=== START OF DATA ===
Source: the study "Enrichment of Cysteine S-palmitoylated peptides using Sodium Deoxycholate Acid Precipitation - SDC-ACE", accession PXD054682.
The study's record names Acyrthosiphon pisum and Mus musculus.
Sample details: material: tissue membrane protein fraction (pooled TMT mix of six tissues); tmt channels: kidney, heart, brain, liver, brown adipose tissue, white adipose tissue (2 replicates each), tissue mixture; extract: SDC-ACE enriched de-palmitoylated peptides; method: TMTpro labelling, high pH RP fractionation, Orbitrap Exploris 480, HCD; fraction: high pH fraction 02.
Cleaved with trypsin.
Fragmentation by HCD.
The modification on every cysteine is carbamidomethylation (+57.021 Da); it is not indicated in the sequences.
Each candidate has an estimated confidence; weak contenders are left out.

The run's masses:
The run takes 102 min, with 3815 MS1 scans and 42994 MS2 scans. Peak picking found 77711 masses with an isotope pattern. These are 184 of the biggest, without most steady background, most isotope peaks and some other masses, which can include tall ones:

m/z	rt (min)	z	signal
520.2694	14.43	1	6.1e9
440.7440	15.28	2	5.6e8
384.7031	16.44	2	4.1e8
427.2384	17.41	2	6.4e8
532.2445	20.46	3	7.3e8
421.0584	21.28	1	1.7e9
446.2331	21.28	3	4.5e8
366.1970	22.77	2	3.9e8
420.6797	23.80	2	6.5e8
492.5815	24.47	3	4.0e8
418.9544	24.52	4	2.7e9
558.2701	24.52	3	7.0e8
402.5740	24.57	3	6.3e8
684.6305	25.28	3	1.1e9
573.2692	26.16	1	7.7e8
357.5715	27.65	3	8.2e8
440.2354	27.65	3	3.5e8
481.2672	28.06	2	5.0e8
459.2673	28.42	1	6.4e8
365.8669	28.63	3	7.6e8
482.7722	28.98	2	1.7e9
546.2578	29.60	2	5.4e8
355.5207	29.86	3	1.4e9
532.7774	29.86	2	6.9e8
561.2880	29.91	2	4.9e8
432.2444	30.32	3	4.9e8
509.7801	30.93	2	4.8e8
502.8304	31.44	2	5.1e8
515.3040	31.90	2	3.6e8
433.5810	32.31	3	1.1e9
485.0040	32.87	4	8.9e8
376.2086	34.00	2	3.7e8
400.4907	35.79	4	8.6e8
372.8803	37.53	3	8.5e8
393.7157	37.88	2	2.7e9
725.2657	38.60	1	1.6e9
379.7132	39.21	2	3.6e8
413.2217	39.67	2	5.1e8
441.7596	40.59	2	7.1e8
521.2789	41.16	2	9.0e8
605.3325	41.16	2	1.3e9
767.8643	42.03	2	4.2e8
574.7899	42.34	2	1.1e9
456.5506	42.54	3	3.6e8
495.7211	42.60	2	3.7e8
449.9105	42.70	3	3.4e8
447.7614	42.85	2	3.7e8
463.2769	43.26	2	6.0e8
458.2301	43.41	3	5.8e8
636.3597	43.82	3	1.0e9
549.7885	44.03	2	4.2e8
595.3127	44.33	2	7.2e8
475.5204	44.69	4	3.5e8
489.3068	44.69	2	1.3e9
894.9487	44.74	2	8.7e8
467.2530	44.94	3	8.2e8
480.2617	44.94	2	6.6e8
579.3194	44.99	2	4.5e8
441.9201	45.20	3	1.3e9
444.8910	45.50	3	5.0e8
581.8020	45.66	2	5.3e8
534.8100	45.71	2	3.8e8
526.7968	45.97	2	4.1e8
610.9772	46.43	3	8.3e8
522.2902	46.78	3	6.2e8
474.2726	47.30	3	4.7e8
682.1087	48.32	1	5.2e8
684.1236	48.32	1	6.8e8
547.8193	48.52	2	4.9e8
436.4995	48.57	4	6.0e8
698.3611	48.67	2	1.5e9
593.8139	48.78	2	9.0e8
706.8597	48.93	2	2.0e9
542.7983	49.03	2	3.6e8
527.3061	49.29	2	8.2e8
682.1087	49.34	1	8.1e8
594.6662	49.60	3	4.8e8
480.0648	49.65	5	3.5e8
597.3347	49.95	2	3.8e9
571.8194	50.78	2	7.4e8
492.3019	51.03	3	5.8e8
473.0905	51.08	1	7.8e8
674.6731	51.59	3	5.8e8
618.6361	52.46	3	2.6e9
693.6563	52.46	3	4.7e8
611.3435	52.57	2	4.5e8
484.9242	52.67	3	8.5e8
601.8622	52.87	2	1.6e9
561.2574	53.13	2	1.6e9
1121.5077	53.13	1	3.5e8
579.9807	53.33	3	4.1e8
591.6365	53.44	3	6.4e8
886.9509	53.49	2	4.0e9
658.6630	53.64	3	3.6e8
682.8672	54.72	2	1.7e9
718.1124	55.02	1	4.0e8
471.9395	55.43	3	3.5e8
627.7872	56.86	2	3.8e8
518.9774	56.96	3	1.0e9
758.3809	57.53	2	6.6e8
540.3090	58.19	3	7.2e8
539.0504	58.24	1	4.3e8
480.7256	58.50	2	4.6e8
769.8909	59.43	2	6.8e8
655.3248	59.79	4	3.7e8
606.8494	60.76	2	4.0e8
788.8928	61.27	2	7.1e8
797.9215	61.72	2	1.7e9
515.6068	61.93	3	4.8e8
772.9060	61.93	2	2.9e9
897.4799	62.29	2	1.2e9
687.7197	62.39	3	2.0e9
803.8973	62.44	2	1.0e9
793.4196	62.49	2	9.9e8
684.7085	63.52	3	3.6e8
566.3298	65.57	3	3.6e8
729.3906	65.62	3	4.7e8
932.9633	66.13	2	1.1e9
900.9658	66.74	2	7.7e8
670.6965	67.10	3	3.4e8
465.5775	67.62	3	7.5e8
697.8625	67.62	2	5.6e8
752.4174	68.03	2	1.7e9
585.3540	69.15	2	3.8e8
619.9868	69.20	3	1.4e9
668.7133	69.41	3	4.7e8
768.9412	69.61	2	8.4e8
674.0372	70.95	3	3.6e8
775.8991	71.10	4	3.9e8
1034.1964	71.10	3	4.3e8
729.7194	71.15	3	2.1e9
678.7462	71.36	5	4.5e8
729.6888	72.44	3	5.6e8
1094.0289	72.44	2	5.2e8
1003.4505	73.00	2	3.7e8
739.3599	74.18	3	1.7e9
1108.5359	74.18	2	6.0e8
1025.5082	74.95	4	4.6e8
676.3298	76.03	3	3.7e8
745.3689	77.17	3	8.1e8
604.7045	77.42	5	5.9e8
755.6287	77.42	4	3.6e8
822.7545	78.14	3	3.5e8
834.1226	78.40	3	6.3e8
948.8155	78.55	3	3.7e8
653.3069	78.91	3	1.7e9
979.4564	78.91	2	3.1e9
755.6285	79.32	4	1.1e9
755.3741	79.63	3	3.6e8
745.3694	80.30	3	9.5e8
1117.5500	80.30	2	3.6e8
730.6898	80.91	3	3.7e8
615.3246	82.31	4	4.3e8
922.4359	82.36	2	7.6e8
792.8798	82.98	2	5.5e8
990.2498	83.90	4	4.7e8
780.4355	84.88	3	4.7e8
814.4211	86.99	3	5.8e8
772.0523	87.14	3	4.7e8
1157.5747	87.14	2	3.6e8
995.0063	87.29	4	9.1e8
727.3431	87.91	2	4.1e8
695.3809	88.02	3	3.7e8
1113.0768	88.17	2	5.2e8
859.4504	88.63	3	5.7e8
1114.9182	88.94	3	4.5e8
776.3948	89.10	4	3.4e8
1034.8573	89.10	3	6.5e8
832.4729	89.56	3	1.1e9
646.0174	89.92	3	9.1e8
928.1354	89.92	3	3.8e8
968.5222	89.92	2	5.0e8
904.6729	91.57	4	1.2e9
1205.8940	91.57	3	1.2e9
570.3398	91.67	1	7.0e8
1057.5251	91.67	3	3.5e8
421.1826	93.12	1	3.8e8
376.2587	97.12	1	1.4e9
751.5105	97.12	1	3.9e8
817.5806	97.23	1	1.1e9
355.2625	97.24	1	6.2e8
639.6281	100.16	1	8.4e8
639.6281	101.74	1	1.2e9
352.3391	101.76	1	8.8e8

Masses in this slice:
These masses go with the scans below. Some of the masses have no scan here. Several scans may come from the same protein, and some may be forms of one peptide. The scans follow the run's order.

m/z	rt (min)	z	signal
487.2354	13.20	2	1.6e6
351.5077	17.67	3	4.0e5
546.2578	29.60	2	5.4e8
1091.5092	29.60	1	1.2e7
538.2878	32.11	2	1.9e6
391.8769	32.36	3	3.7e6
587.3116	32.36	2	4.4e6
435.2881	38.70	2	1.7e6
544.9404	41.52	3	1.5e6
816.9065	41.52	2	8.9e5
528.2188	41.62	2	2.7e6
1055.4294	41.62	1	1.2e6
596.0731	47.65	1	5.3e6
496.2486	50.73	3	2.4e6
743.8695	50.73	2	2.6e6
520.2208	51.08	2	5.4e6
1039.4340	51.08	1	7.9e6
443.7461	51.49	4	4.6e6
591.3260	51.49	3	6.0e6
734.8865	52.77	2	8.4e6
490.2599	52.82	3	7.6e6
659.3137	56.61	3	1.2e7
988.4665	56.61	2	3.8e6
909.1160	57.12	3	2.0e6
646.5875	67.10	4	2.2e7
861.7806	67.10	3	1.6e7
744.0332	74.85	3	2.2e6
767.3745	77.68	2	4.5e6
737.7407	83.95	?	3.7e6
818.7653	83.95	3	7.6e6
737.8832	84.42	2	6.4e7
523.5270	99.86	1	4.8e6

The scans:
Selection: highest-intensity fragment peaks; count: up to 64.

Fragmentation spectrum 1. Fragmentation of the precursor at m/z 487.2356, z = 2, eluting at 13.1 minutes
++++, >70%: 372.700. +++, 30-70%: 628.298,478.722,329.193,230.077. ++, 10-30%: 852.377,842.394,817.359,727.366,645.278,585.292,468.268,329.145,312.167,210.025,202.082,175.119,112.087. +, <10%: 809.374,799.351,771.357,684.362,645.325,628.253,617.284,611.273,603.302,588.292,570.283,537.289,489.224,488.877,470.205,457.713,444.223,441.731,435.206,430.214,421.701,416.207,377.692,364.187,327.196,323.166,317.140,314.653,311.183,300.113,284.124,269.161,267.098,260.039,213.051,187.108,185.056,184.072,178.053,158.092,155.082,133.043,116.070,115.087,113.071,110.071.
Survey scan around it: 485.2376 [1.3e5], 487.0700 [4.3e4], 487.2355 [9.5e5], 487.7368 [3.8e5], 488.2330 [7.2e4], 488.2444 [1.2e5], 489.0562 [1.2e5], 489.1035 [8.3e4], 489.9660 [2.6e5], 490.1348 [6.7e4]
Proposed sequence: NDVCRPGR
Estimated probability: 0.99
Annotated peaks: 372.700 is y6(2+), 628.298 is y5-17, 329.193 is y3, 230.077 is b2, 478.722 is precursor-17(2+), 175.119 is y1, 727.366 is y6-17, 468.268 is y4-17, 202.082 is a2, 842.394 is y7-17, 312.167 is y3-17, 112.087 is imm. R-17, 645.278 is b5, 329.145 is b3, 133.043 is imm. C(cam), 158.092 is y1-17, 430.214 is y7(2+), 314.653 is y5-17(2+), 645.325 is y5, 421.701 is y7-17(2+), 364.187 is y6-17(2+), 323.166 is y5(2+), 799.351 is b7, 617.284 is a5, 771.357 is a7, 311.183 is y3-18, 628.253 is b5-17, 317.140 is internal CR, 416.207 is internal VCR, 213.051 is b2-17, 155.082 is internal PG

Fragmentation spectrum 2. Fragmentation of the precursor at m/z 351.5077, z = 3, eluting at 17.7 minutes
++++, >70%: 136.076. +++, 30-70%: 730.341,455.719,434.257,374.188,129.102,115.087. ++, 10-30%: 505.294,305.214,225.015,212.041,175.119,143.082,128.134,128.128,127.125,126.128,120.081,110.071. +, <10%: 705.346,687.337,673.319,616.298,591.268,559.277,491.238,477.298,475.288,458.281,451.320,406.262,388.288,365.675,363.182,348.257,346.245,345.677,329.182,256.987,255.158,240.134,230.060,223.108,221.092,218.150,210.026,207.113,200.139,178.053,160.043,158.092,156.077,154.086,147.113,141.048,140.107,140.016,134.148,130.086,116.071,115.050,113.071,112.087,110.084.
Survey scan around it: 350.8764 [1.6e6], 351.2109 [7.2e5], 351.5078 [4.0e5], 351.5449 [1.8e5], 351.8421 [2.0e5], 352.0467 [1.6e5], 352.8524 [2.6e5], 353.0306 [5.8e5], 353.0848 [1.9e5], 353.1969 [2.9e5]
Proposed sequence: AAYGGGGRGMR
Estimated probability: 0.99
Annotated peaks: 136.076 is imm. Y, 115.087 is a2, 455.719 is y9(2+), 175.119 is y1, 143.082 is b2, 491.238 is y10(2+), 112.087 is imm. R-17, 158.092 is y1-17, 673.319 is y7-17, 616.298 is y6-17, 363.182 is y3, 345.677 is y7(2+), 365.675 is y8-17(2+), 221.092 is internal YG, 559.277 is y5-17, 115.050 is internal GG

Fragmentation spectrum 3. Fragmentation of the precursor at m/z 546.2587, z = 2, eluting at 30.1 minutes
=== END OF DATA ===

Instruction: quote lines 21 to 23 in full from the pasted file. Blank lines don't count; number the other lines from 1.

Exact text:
418.9544	24.52	4	2.7e9
558.2701	24.52	3	7.0e8
402.5740	24.57	3	6.3e8